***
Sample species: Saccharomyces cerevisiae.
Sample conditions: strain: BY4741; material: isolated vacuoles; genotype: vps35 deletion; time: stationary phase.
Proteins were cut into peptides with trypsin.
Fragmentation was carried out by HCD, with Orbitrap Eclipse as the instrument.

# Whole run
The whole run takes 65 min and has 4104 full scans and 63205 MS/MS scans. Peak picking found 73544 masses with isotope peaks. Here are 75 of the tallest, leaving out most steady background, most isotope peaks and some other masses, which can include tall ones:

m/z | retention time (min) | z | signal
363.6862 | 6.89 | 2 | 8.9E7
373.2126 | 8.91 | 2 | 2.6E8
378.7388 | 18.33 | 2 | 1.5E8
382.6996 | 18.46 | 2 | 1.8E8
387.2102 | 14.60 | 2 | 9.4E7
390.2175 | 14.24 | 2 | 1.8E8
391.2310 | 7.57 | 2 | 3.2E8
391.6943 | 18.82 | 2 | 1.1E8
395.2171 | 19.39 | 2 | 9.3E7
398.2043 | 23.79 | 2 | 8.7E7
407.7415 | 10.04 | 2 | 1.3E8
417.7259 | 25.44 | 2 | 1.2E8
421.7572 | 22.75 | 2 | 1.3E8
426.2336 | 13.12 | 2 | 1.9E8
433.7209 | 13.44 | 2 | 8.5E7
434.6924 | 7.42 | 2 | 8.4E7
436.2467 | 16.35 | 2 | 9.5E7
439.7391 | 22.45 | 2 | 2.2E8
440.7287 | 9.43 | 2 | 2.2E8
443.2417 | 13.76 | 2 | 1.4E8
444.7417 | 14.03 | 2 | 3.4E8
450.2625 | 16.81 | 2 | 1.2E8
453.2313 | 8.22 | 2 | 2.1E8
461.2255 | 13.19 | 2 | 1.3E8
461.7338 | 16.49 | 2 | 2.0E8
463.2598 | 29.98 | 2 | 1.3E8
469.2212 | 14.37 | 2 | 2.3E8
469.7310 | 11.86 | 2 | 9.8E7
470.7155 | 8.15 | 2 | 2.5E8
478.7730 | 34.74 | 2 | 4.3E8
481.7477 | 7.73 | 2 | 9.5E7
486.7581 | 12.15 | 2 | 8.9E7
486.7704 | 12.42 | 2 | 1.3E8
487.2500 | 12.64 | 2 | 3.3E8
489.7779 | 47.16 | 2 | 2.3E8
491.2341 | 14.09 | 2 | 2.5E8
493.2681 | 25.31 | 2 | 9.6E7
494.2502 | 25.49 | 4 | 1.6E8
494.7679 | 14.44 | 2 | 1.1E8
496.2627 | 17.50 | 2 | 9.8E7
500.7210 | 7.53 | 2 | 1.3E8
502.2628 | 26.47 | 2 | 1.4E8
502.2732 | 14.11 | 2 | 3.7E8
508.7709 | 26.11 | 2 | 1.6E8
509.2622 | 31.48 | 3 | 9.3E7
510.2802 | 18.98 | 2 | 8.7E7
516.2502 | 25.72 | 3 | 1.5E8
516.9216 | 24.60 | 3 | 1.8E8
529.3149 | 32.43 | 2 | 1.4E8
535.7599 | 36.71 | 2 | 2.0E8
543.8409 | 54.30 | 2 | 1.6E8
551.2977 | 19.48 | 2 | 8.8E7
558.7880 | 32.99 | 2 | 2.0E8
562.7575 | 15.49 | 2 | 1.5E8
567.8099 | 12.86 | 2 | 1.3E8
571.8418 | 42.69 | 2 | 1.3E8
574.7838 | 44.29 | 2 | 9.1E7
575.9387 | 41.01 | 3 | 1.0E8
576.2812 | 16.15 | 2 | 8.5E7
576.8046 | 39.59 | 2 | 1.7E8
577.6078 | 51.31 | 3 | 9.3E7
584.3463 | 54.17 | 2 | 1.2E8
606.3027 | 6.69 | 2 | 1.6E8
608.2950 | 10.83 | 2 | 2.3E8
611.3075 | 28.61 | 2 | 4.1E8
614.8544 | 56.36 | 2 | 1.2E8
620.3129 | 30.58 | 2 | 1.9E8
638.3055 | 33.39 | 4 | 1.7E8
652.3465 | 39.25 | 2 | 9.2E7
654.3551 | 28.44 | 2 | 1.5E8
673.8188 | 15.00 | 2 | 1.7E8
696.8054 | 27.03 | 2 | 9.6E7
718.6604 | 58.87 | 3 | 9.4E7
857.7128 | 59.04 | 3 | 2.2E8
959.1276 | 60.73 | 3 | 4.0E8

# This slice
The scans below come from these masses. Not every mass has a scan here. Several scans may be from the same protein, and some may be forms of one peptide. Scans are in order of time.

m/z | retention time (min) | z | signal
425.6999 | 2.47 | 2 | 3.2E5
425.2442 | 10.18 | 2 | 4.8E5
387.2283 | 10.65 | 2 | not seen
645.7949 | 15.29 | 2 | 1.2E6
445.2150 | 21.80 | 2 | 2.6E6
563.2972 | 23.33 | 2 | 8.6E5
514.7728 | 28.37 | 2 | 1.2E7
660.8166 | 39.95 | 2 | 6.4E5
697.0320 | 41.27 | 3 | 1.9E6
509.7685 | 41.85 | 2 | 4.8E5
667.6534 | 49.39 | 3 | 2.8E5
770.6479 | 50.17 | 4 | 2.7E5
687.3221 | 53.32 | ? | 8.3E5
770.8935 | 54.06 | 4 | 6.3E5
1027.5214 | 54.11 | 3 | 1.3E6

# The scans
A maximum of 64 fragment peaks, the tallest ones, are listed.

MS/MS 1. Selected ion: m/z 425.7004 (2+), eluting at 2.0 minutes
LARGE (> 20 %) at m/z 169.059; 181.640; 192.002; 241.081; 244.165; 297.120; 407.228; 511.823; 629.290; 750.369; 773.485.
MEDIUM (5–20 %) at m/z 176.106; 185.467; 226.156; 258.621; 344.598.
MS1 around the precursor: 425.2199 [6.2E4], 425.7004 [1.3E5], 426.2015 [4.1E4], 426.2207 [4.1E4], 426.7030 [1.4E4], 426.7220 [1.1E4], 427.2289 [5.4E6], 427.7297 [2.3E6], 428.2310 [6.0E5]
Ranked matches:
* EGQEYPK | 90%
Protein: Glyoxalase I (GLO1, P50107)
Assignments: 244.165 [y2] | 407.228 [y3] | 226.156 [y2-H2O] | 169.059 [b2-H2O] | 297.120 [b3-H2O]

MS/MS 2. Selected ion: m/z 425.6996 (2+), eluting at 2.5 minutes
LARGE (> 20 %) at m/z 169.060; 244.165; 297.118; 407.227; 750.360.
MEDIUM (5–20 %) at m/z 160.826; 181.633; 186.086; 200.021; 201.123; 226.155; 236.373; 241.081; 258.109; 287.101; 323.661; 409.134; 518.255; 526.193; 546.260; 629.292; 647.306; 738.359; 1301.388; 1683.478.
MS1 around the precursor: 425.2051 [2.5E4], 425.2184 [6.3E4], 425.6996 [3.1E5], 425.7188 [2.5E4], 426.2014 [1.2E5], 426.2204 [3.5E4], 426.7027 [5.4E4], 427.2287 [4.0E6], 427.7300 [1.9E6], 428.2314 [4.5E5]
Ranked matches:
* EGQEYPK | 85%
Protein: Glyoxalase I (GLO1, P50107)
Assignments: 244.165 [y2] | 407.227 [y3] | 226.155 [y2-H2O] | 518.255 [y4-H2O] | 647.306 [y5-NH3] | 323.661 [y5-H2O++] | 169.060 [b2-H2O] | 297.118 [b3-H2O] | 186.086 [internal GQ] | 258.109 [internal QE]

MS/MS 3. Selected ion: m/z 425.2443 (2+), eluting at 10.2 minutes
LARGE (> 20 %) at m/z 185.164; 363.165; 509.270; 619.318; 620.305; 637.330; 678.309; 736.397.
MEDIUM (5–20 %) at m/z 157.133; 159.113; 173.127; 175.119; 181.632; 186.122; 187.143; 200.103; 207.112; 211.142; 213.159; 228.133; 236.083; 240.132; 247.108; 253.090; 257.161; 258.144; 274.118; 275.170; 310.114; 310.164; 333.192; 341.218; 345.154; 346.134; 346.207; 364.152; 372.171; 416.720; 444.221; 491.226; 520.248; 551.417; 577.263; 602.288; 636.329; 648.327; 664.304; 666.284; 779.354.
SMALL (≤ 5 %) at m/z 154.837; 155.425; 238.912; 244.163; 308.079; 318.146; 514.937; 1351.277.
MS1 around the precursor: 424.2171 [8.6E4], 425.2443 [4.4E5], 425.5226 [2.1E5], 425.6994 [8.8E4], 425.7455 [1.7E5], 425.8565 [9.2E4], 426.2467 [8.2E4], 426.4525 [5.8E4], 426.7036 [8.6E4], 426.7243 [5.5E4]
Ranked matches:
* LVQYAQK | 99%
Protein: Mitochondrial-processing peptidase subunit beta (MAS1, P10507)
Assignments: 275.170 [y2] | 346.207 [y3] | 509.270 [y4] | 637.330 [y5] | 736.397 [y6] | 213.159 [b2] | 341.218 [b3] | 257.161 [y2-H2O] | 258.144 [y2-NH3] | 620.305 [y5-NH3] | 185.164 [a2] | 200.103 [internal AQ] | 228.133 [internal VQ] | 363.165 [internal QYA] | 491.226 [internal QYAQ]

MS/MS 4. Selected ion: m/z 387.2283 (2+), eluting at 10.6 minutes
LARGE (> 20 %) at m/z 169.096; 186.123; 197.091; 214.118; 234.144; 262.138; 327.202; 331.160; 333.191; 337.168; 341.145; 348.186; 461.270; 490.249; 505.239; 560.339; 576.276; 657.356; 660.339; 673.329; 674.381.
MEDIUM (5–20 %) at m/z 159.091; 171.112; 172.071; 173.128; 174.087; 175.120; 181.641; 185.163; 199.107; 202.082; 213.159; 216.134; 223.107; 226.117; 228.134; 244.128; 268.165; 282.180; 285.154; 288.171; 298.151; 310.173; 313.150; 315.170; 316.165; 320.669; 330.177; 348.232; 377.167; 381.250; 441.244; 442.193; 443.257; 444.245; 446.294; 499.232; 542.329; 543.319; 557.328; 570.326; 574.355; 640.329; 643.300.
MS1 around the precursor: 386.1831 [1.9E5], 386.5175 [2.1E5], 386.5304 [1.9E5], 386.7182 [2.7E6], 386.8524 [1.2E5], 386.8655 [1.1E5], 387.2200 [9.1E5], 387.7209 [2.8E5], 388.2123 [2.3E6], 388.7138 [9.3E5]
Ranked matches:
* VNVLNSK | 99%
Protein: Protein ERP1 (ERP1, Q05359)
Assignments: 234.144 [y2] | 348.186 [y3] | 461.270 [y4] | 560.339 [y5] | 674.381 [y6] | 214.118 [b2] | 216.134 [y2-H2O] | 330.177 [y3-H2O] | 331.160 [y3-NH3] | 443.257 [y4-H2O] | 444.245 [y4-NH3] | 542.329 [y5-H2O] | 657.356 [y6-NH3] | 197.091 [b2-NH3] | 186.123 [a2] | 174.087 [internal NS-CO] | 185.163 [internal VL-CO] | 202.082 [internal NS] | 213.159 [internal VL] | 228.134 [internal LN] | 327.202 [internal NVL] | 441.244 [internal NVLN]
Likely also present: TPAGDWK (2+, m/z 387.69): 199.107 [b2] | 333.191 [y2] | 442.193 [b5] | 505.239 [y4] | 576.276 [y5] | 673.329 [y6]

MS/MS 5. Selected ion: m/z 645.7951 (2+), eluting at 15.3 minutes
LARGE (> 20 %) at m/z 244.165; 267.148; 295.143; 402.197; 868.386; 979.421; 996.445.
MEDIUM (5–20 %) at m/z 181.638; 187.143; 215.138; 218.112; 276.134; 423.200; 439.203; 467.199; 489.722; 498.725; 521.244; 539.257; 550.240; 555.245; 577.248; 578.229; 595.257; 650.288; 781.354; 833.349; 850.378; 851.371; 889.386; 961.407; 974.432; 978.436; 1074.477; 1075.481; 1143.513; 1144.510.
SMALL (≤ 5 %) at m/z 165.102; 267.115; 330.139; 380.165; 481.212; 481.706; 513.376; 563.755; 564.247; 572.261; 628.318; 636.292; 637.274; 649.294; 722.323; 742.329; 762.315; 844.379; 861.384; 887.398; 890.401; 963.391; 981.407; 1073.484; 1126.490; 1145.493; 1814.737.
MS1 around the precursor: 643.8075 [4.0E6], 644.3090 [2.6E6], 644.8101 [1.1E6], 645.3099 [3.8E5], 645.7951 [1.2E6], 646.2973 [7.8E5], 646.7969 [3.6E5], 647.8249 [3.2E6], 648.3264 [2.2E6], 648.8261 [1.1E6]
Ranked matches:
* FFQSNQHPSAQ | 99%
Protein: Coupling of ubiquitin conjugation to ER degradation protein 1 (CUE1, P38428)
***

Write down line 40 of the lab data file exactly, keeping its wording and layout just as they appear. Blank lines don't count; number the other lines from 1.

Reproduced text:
486.7704 | 12.42 | 2 | 1.3E8